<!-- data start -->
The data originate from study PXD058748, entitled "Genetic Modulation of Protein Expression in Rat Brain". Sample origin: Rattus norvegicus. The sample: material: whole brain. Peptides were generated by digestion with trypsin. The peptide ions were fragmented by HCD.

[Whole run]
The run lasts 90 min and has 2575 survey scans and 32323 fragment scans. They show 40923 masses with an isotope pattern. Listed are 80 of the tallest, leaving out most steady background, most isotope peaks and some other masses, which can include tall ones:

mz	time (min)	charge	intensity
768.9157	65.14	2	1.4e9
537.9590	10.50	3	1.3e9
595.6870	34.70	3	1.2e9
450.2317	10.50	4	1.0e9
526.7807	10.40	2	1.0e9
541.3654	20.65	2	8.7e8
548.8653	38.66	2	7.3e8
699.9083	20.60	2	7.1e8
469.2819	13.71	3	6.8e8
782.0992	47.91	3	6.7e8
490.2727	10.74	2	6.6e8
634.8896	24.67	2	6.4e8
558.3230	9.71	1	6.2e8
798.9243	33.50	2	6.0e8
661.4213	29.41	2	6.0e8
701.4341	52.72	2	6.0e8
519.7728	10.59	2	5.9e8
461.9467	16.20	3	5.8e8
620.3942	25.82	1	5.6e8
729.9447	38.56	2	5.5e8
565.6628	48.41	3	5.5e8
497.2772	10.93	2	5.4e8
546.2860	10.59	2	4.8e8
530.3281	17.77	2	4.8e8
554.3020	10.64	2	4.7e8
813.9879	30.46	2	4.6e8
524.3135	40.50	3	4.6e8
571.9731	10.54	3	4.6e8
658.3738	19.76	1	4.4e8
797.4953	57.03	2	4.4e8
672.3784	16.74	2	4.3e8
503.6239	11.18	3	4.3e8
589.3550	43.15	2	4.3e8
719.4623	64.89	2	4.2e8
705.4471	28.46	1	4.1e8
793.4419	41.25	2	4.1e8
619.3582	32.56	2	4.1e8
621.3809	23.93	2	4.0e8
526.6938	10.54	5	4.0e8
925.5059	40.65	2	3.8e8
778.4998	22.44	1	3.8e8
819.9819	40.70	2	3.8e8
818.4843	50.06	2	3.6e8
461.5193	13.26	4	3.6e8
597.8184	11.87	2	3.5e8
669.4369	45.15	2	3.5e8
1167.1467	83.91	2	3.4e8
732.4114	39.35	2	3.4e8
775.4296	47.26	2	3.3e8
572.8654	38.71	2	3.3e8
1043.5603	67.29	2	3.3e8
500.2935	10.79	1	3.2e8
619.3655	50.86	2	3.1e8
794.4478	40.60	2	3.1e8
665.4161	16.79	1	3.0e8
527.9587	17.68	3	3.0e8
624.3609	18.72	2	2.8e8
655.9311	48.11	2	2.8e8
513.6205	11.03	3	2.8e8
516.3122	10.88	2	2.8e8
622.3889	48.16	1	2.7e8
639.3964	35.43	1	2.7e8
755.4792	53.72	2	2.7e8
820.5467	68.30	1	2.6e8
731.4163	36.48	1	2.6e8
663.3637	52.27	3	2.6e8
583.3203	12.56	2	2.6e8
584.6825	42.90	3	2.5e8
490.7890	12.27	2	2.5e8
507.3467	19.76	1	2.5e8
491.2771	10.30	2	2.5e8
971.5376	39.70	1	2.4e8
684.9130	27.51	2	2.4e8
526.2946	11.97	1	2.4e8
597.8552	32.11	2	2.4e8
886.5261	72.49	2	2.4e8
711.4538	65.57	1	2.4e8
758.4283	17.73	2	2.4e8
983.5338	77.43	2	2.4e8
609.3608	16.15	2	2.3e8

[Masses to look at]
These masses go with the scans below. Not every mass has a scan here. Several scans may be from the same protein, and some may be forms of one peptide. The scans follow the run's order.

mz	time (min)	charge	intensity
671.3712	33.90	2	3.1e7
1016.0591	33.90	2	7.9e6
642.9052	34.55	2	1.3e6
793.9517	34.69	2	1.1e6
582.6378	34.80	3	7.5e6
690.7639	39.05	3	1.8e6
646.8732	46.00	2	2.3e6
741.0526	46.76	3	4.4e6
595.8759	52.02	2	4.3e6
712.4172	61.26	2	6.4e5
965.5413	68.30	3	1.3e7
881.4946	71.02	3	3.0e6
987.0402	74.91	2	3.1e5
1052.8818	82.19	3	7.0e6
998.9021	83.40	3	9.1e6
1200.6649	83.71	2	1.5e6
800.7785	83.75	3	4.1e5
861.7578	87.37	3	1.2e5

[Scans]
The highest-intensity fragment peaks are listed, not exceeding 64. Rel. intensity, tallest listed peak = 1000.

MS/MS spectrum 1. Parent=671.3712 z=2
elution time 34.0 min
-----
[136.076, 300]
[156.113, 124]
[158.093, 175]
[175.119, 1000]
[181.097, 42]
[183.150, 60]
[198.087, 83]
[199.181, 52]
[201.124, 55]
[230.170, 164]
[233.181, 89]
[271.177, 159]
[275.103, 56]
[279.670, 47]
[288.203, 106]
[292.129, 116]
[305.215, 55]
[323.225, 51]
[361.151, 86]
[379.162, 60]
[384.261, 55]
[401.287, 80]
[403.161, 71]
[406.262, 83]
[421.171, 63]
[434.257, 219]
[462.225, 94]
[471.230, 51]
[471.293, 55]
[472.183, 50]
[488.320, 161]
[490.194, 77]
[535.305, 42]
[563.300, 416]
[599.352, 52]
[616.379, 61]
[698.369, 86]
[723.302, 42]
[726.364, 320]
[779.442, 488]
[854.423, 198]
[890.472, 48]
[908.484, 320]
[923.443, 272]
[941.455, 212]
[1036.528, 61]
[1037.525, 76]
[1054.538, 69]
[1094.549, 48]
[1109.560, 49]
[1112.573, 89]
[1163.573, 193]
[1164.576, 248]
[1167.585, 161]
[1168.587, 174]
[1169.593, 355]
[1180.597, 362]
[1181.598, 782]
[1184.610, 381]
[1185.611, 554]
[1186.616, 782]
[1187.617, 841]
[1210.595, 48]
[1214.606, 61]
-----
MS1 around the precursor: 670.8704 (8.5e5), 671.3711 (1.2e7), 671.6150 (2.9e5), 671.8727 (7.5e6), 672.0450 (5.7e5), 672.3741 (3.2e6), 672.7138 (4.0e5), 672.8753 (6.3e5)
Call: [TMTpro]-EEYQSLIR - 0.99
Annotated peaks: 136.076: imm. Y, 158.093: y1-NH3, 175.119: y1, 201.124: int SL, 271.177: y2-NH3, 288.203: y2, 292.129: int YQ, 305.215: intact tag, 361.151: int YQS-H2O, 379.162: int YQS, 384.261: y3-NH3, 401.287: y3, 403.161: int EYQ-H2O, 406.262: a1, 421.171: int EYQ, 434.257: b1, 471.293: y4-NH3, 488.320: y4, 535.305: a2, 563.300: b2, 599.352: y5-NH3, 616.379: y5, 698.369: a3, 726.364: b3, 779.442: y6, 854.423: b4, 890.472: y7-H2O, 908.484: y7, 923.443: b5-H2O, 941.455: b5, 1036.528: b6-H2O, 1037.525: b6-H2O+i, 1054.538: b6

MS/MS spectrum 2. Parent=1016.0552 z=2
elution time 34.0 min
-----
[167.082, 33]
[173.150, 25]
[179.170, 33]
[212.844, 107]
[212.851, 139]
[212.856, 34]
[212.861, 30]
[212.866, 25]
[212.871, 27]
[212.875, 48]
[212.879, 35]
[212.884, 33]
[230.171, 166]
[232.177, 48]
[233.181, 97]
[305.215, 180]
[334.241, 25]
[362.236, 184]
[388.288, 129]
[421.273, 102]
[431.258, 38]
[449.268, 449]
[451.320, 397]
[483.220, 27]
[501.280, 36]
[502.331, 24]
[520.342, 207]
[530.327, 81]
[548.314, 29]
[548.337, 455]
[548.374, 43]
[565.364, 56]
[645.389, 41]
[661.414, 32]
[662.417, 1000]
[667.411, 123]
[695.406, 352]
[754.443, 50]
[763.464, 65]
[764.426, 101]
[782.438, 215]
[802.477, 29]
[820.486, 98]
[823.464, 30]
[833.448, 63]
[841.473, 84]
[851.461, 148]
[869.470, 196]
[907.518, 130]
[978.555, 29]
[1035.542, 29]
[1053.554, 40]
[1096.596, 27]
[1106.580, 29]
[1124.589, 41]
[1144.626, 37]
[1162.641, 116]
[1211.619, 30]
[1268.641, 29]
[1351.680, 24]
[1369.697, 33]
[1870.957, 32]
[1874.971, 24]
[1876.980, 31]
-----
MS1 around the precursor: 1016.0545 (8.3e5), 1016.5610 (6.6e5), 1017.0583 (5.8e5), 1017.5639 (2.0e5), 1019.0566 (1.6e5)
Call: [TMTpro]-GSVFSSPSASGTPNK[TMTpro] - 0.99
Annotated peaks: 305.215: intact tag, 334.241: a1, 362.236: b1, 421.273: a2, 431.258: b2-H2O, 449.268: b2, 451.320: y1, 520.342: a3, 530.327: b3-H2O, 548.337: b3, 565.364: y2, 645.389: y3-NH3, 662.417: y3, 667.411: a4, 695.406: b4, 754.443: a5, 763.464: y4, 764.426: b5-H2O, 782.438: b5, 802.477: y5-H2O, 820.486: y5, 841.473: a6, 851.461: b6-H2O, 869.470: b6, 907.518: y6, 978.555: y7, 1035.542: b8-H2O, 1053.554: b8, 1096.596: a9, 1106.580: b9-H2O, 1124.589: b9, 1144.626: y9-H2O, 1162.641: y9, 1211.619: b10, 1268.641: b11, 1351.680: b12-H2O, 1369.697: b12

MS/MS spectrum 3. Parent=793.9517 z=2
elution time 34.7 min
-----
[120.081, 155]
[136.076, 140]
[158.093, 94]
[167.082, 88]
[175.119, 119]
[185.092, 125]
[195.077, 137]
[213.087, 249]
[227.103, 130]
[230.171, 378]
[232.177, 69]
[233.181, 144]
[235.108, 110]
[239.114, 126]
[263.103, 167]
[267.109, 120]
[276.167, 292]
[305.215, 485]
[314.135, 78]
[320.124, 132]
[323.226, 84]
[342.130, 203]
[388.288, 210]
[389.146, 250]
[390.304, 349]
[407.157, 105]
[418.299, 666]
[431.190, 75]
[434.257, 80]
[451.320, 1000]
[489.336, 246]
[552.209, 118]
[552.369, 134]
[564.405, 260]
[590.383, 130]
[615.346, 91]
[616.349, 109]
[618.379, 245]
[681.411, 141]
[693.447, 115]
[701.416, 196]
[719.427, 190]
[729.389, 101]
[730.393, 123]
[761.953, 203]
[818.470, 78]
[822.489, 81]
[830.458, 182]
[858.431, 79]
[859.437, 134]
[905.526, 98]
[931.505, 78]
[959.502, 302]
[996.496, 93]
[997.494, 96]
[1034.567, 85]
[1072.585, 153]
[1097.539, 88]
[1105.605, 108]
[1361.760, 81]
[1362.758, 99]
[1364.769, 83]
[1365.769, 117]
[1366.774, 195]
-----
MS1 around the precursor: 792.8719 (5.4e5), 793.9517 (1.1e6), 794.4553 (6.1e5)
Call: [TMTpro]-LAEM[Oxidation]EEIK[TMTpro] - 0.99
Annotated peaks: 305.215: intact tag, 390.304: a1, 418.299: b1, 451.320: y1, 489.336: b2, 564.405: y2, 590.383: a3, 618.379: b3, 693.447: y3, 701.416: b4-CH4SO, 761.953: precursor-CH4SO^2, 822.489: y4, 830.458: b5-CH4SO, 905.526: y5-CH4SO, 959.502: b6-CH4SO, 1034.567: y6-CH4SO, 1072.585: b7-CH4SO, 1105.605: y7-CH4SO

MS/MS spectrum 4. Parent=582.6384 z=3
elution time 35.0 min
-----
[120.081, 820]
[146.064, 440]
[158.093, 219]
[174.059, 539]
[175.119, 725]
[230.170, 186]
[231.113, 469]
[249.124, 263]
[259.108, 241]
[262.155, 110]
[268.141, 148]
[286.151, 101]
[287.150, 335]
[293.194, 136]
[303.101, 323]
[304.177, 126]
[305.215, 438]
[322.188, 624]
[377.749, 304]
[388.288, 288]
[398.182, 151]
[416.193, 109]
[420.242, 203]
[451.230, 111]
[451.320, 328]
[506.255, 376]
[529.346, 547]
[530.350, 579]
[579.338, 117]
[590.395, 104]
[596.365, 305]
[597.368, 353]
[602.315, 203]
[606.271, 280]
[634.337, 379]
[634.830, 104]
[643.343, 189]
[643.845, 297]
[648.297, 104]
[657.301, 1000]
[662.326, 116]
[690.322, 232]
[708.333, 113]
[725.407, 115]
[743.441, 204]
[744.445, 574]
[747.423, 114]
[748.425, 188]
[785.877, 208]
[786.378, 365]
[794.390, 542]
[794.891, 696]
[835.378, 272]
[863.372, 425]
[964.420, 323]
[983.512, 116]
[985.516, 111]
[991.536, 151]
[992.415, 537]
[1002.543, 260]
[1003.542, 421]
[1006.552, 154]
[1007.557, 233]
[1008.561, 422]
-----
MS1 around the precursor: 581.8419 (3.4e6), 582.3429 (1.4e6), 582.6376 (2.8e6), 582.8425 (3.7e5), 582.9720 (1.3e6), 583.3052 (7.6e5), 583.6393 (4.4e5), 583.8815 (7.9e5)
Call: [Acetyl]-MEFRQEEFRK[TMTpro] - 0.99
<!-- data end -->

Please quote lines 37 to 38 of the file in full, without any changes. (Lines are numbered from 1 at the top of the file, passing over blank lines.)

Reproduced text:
589.3550	43.15	2	4.3e8
719.4623	64.89	2	4.2e8